Dorothy Macardle was anoutstanding Irish woman of the 20th century whose legacy and achievements haveonly recently come to public attention. She was a novelist, playwright,Hollywood screenwriter, historian and pioneering human rights campaigner.Daughter of Sir Thomas Macardle, founder of the Macardle Moore brewingenterprise in Dundalk, she rejected her family's imperial values and became -in her own words - "an unrepentant propagandist" on behalf of the IrishRepublican cause. In November 1922 she was arrested by Free State forces; herartistic and scholarly manuscripts publicly burned on a Dublin street, andimprisoned without trial in Mountjoy and later Kilmainham Gaol and the NorthDublin Union.
A series of handwrittendiaries she kept while incarcerated have now been adapted into a remarkablesolo theatre performance by Sharon McArdle and Declan Gorman. They revealDorothy not just as a committed political thinker but a visionary artist, whoseconnection to the uncanny, and meditations on time, trauma and loss place heramong the literary innovators of the early 20th century. Warm, humorousportraits of fellow women prisoners, tales of ghostly apparitions anddevastating accounts of deprivation and violation blend with dreamscapes andparanormal episodes in this original performance which is now being staged after almost five yearsof archive research and workshop exploration.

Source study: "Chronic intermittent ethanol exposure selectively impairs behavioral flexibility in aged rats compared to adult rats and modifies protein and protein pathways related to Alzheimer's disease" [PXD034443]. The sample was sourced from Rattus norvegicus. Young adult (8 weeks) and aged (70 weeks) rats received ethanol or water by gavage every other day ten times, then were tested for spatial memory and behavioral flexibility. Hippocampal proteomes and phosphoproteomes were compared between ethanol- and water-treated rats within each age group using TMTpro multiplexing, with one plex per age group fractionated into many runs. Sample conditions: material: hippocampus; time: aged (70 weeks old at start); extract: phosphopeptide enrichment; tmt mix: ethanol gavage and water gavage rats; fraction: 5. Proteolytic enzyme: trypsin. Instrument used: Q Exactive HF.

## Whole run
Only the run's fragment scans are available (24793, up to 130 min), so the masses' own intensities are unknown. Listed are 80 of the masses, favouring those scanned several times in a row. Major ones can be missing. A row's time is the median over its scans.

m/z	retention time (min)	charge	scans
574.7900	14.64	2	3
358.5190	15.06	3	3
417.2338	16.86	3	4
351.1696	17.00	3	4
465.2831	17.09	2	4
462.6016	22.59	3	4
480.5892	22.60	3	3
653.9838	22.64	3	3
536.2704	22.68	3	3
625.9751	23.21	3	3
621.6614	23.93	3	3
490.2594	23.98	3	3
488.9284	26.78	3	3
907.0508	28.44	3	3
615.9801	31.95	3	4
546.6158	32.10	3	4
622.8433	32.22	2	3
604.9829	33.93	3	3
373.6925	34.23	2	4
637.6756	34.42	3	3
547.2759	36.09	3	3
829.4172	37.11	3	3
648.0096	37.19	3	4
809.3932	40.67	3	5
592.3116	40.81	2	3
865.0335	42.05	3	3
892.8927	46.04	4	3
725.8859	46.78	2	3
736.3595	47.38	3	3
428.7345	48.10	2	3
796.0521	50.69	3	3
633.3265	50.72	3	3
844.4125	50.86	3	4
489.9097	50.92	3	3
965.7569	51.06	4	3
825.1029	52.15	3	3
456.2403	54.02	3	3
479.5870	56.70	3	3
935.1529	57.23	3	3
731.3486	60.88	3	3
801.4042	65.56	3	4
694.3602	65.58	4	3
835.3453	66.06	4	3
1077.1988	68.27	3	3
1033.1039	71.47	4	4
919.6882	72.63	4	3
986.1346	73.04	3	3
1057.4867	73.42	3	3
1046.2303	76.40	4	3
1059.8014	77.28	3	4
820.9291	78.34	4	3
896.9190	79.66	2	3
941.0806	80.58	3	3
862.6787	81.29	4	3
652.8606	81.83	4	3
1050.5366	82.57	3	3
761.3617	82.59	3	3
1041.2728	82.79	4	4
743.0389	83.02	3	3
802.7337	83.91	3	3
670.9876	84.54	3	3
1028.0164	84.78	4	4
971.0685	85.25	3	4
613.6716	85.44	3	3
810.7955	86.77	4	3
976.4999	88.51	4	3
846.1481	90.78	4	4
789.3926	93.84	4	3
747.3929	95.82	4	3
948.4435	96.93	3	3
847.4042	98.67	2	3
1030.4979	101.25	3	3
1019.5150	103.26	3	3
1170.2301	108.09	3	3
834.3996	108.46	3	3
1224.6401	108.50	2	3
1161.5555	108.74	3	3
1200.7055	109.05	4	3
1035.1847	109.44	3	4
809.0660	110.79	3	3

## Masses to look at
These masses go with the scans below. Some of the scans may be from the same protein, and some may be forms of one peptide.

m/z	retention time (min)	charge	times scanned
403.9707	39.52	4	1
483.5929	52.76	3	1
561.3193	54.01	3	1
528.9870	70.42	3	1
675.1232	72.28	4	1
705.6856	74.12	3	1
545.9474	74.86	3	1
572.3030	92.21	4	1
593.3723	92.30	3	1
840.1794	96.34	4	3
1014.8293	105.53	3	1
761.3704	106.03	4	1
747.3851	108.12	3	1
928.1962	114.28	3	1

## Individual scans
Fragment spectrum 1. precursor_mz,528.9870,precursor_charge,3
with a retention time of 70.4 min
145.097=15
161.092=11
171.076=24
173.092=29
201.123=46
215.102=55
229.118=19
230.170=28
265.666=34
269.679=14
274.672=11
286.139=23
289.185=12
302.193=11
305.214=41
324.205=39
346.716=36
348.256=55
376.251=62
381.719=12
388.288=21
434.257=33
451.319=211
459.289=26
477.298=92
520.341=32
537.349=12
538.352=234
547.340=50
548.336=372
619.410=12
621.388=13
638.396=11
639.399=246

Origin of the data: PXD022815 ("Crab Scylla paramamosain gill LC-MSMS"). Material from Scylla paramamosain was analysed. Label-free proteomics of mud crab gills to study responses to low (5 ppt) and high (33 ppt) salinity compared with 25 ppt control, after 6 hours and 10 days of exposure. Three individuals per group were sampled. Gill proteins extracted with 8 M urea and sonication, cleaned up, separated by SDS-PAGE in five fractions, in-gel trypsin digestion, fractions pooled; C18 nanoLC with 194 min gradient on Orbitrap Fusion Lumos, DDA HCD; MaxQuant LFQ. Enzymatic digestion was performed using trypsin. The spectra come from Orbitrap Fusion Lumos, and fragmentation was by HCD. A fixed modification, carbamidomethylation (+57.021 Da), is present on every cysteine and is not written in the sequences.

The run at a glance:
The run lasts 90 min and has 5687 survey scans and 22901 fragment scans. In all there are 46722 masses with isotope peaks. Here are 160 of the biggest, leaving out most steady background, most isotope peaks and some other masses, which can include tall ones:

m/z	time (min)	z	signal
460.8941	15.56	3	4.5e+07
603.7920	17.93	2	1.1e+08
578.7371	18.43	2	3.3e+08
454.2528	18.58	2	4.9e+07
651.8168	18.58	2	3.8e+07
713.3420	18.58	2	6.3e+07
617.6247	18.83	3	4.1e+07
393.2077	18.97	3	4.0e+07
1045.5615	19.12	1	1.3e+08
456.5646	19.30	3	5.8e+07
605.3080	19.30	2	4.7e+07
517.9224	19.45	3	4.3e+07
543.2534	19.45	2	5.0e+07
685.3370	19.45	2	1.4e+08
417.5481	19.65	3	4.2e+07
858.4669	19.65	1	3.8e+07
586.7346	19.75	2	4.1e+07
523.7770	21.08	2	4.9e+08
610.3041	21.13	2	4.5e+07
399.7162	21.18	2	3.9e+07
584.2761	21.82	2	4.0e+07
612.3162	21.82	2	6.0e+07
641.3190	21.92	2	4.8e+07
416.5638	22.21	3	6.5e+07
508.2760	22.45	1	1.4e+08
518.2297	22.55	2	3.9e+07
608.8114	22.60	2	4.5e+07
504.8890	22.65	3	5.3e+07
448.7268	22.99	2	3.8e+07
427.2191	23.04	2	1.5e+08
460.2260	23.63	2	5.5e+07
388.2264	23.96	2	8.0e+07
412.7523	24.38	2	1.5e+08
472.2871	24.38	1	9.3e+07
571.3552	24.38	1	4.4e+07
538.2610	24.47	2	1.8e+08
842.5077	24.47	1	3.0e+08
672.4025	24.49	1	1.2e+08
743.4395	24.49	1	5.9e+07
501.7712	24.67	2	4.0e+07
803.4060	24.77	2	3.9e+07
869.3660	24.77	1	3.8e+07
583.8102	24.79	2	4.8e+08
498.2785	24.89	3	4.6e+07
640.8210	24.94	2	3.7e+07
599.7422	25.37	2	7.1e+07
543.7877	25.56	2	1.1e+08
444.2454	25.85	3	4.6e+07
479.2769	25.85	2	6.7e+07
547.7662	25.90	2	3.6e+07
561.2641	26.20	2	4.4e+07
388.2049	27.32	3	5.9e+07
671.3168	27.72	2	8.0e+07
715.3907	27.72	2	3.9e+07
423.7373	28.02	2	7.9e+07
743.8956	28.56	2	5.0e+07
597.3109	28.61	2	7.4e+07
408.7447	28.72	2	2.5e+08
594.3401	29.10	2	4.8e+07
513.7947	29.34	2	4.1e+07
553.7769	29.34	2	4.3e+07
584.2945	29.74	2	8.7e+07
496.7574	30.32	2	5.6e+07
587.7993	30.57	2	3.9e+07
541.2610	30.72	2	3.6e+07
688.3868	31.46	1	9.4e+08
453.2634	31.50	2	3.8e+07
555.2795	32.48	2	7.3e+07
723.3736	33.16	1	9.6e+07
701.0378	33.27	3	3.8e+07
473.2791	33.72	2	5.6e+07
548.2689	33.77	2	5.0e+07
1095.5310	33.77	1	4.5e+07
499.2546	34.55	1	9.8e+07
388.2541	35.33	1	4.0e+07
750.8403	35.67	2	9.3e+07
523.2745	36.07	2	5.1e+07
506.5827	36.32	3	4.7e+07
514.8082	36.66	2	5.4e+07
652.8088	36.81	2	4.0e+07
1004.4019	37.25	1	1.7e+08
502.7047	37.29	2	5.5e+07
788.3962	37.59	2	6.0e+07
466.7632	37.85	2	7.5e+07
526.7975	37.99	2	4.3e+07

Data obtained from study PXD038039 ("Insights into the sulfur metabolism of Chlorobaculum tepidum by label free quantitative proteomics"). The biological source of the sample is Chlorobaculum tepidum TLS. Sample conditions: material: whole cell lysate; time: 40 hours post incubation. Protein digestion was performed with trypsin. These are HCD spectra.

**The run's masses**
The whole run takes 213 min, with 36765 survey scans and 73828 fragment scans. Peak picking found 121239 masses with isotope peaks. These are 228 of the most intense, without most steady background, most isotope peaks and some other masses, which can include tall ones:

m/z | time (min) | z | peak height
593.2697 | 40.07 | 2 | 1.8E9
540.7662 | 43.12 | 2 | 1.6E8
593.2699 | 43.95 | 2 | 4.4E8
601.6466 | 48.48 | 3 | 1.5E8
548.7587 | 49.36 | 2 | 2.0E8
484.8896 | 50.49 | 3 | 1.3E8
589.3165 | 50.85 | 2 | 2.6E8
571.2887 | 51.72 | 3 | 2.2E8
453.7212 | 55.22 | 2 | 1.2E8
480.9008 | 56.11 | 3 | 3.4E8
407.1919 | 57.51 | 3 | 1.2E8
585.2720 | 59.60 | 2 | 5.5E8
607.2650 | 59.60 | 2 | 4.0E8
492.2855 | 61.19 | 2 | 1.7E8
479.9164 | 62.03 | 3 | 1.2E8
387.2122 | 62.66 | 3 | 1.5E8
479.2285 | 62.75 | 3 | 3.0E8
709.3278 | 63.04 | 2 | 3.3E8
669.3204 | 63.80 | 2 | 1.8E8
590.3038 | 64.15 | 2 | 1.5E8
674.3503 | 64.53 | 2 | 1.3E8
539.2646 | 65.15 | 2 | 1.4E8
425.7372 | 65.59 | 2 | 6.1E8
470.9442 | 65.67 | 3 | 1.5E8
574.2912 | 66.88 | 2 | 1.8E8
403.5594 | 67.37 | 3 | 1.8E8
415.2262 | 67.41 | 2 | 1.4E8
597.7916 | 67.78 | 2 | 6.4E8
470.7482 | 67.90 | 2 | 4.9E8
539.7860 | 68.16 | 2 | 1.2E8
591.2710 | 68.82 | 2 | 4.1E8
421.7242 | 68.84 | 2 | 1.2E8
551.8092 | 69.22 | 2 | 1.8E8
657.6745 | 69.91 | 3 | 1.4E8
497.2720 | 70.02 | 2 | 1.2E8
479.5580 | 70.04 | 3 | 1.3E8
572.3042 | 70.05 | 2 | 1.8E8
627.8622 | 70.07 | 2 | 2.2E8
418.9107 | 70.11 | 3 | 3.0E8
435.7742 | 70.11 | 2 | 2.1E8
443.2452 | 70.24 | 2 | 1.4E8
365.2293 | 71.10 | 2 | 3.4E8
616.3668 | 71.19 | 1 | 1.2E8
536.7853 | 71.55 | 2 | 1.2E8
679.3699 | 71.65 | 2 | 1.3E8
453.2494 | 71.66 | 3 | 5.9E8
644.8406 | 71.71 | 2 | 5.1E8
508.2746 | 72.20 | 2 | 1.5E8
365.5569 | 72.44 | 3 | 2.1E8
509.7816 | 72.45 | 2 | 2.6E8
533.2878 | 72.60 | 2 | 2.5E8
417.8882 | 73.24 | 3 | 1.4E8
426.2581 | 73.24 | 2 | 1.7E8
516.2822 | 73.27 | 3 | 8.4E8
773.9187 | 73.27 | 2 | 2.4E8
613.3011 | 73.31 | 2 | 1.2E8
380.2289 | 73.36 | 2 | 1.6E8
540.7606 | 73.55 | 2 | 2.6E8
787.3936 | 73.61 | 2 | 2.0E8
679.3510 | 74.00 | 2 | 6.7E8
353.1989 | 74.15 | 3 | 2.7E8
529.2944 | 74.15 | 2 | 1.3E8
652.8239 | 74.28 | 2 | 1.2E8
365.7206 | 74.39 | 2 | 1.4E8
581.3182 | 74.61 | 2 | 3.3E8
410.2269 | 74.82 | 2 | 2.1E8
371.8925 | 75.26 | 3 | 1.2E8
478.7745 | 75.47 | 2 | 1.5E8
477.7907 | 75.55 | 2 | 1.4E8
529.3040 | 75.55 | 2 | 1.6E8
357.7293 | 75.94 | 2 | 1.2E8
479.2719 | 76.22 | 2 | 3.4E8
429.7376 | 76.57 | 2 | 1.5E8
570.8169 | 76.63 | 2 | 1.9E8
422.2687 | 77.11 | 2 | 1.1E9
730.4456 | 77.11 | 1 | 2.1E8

Research and development of thiswork have been made possible with the support of Create Louth - the ArtsService of Louth Local Authorities; Fingal Arts Office; Bank of Ireland ArtsAwards; Dublin City University and the Arts Council (Theatre Project Award).